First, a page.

Cornyn, Cruz push for Judiciary Committee to hear from Kavanaugh’s accuser
WASHINGTON — With public pressure mounting, Senate Republican leaders announced Monday that Supreme Court nominee Brett Kavanaugh and the woman who has accused him of sexually assaulting her 30 years ago will testify in a public hearing next week before the Senate Judiciary Committee.
The White House said Kavanaugh is eager to tell his side of the story.
“Judge Kavanaugh looks forward to a hearing where he can clear his name of this false allegation,” White House spokesman Raj Shah said. “He stands ready to testify tomorrow if the Senate is ready to hear him.”
The hearing, scheduled for Monday, is shaping up to be a public spectacle akin to the 1991 confirmation hearings that featured Anita Hill, who accused future Justice Clarence Thomas of sexual harassment.
It was announced a day after Kavanaugh’s accuser, Christine Blasey Ford, went public with her story, sending top GOP leaders scrambling to contain the fallout.
Texas Republicans John Cornyn and Ted Cruz, both influential figures on the Judiciary Committee, were among those calling for the allegations to be taken seriously.
Cruz said Ford should have a “full opportunity to tell her story before the Judiciary Committee, and Judge Kavanaugh should have a full opportunity to defend himself.”
Ford, a 51-year-old research psychologist in California, says Kavanaugh was drunk when he pinned her to a bed and groped her while attempting to remove her clothes at a high school party in the early 1980s in the Washington suburbs, where they both grew up and attended exclusive private schools.
She said at one point Kavanaugh put his hand over her mouth to stop her from screaming, and that she thought he might “inadvertently kill” her during the assault, which she kept secret until 2012, when she told a therapist about it.
Ford’s allegations have been fraught for GOP lawmakers, coming before national midterm elections and at a time of widespread societal reckoning over sexual harassment and abuse in government, the media, business and entertainment.
Though many top Republicans have strongly backed Kavanaugh, waxing skeptical about Ford’s belated allegations, they have been careful not to dismiss her story out of hand.
Republican Leader Mitch McConnell of Kentucky, in a floor speech Monday, questioned why Democrats had not brought out Ford’s story until now. “If they believe Judge Kavanaugh’s accuser, why didn’t they surface this information earlier so that he could be questioned about it?” McConnell said. “And if they didn’t believe her and chose to withhold the information, why did they decide at the 11th hour to release it?”
Cornyn, the No. 2 Republican in the Senate, initially supported a call by Judiciary Committee Chairman Charles Grassley for separate telephone calls between lawmakers and their aides, Kavanaugh, Ford and perhaps other witnesses. It was unclear whether any portion of those proceedings would be in public.
But that changed late Monday, with Grassley’s announcement that the committee would hold a public hearing on the matter.
Kavanaugh, in a statement released through the White House, denied Ford’s allegations.
“I have never done anything like what the accuser describes — to her or to anyone,” said Kavanaugh, President Donald Trump’s pick for a potentially pivotal high court opening. “Because this never happened, I had no idea who was making this accusation until she identified herself (Sunday).”
Kavanaugh, 53, also signaled his willingness to go back before the Judiciary Committee, which held several days of contentious hearings earlier this month, focusing on his views on abortion rights.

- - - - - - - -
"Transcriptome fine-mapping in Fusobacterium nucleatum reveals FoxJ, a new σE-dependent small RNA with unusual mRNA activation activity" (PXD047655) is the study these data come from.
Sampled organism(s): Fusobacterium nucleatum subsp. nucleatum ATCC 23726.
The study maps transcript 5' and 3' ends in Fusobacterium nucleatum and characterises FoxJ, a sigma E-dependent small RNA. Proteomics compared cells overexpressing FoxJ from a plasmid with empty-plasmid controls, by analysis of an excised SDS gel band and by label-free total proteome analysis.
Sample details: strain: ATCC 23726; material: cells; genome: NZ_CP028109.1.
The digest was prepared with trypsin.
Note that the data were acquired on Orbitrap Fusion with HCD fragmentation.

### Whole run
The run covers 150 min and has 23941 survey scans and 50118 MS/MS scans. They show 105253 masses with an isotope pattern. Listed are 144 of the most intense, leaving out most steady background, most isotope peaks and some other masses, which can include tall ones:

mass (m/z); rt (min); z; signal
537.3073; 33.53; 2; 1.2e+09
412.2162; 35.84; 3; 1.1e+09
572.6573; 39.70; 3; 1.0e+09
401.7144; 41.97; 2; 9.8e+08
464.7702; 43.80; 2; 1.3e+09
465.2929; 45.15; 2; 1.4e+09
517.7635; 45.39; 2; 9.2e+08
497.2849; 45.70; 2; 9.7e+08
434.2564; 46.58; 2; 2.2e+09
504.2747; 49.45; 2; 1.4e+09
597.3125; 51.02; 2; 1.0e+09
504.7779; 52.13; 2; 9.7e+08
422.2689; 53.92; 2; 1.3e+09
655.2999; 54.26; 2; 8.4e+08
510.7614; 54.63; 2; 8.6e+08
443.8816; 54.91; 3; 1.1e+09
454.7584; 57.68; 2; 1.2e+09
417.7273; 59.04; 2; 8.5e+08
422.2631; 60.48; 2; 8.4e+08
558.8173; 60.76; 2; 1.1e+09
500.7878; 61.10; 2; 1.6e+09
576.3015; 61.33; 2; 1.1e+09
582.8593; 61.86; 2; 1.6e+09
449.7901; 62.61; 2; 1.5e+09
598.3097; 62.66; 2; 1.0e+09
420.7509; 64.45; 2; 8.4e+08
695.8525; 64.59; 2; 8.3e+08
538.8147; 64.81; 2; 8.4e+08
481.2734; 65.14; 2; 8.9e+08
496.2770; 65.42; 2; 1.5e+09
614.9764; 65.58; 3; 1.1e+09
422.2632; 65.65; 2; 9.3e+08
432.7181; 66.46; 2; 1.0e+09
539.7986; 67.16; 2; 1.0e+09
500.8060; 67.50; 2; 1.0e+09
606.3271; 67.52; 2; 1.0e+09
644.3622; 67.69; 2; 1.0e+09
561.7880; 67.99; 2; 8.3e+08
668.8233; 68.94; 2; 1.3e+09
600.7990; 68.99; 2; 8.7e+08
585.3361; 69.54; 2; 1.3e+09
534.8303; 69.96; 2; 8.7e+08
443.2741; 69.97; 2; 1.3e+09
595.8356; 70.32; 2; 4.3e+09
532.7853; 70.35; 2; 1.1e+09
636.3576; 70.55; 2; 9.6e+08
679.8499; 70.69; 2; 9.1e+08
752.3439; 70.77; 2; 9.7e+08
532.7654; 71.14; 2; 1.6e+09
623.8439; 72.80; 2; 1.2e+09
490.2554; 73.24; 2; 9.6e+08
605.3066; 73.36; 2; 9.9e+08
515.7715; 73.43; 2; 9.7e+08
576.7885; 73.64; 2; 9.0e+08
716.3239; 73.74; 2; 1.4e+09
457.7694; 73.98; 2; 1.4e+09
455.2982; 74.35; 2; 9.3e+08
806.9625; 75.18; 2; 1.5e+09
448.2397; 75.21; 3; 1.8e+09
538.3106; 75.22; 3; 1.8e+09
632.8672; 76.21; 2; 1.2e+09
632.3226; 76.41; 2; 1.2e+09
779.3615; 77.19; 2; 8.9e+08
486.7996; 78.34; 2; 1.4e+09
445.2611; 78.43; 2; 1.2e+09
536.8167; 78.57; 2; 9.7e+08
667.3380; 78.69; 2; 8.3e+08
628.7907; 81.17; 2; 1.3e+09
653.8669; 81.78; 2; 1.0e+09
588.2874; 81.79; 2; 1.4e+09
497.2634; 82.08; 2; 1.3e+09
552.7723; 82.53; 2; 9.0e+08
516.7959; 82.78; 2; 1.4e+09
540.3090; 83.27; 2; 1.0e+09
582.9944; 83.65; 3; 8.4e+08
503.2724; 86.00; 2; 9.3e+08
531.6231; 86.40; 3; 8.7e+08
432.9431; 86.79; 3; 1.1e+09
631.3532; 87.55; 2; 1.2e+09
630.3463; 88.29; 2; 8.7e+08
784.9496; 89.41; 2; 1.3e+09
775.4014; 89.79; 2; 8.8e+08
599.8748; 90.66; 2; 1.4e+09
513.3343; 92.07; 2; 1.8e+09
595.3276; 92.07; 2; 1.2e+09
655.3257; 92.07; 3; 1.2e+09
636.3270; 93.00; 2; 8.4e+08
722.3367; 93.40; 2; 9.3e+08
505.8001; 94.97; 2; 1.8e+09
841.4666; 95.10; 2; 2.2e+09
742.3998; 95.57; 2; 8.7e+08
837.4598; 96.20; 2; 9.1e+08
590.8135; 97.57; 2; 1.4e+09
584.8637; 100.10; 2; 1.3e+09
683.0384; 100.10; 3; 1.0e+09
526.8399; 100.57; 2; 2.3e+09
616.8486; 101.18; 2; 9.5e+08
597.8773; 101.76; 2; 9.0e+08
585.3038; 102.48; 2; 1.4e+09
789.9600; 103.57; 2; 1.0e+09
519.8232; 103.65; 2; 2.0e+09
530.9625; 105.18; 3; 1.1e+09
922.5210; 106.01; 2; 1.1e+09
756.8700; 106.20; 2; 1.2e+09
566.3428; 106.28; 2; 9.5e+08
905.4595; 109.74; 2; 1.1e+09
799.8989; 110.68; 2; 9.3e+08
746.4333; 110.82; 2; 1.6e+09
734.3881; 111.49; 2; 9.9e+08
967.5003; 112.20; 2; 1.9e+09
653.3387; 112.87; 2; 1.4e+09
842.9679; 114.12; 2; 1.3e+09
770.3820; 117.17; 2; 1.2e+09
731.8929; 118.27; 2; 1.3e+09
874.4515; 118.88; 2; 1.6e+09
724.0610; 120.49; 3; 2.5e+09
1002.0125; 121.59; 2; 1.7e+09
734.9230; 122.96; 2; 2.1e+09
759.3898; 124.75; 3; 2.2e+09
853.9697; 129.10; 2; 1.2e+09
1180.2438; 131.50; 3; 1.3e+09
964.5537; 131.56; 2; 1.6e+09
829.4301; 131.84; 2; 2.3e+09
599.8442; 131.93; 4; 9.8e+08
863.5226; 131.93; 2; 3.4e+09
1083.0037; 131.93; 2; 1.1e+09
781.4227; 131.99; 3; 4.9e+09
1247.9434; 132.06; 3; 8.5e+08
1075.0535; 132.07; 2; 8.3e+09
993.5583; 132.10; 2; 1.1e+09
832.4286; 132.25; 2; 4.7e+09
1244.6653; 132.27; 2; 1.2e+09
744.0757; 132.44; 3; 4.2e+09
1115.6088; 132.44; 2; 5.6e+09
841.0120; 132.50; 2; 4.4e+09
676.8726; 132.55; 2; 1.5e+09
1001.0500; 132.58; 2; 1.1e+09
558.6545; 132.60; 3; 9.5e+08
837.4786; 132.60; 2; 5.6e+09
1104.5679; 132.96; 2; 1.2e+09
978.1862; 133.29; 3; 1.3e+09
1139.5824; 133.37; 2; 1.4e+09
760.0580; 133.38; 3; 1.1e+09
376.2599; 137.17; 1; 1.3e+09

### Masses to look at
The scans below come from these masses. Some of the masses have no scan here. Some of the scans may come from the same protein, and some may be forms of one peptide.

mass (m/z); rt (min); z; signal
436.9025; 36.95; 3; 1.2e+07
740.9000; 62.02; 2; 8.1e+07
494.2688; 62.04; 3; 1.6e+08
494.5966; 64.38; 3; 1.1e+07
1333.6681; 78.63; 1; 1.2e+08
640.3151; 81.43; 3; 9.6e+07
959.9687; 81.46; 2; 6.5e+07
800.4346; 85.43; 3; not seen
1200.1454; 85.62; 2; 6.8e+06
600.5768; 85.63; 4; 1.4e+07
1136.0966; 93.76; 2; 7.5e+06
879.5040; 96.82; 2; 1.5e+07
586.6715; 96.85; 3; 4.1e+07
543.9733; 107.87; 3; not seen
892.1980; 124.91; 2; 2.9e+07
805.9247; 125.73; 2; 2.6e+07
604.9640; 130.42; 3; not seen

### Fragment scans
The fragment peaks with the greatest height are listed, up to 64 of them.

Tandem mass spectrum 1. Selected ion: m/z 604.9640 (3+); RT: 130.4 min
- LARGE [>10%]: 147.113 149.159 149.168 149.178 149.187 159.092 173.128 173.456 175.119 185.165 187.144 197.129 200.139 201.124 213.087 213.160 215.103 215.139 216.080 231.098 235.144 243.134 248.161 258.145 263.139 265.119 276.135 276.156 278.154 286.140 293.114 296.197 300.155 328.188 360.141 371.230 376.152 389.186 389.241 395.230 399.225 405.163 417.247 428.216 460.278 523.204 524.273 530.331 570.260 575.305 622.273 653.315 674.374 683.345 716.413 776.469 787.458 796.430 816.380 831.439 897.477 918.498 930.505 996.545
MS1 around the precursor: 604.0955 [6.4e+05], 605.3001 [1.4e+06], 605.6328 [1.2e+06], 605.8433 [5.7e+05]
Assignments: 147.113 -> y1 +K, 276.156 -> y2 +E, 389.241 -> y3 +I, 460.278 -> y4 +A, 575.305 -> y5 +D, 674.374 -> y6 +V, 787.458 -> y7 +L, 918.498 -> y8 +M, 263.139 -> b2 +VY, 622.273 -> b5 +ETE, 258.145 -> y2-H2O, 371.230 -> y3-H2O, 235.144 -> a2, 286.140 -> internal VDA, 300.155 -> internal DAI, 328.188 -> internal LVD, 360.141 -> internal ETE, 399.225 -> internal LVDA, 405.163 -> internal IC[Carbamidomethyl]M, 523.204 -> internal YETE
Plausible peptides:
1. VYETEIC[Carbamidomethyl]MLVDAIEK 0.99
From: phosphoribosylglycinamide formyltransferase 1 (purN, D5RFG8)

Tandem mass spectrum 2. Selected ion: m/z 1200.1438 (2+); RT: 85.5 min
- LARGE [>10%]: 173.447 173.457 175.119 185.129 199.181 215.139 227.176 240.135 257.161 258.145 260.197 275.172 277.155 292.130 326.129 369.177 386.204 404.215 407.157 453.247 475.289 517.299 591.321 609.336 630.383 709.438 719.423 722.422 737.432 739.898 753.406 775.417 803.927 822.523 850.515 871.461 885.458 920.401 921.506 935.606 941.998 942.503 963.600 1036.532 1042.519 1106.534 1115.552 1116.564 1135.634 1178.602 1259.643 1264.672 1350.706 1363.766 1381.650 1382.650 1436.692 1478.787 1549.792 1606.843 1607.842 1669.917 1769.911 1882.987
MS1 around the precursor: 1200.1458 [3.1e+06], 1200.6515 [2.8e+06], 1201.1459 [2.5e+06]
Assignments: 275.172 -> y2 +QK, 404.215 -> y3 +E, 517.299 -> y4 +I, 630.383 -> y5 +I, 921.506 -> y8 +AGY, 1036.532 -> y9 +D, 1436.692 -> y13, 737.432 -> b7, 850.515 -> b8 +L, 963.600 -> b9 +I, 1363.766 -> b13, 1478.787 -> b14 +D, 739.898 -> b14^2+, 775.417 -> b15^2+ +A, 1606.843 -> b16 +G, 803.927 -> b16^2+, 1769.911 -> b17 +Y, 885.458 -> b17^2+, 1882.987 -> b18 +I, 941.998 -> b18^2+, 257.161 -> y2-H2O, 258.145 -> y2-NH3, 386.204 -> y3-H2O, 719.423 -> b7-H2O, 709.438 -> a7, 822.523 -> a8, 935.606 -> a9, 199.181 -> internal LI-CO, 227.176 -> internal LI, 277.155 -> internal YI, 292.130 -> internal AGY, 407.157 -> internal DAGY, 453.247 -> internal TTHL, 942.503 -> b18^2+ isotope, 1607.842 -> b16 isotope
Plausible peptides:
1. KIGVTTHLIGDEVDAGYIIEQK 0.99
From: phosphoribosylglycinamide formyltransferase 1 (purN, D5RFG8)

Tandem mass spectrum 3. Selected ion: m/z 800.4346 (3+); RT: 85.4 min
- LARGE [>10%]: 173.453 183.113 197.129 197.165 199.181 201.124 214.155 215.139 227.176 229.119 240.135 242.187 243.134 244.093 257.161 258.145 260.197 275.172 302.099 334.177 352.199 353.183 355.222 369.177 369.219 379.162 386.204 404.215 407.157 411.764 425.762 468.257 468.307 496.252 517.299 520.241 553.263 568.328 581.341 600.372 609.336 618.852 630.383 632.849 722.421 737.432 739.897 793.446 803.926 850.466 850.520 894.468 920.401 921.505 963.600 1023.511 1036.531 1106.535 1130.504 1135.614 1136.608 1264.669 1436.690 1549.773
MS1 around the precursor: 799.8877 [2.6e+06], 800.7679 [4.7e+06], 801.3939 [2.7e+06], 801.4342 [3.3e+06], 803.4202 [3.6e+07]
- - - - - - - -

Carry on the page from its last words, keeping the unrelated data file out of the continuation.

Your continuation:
“I am willing to talk to the Senate Judiciary Committee in any way the Committee deems appropriate to refute this false allegation, from 36 years ago, and defend my integrity,” Kavanaugh said.
Ford, who originally sought to remain anonymous, also indicated she would be willing to testify in a public hearing.
Cornyn, in a statement, said the Judiciary Committee “should treat this with the seriousness it deserves, in a way that is fair to both the individual making the accusation and the judge himself.”
Cornyn also joined other GOP lawmakers in shaming the Democrats for bringing the matter up so late in the confirmation process.
“That Democrats have so egregiously mishandled this up until now,” Cornyn said, “is no excuse for us to do the same.”
The allegations cast a sudden pall over Kavanaugh’s nomination. With only a 51-49 majority in the Senate, Republicans can ill-afford more than one defection.
One key GOP lawmaker, Susan Collins of Maine, told reporters Monday that if Kavanaugh was lying or holding back about the episode, it would be disqualifying.
“For my part, I believe that it’s very important that both Professor Ford and Judge Kavanaugh testify under oath about these allegations,” Collins told reporters. “I need to see them and listen to their answers to the questions in order to make an assessment.”
Other Republicans also called for more time to sort through the allegations, leading to a sense of crisis for the administration, which has hoped to seat Kavanaugh before the court’s term begins on Oct. 1.
Trump expressed resignation. “If it takes a little delay, it’ll take a little delay. It shouldn’t certainly be very much,” he said. “But with all of that being said, it will, I’m sure, work out very well.”
The White House stood by Kavanaugh’s blanket denial Monday, citing a thorough FBI vetting process and testimonials from dozens of past associates and acquaintances, including at least two former girlfriends and other women who support his nomination.
Among those fully backing Kavanaugh’s denial was Sen. Orrin Hatch of Utah, who said Kavanaugh denied being at the party Ford described.
This story contains material from the New York Times.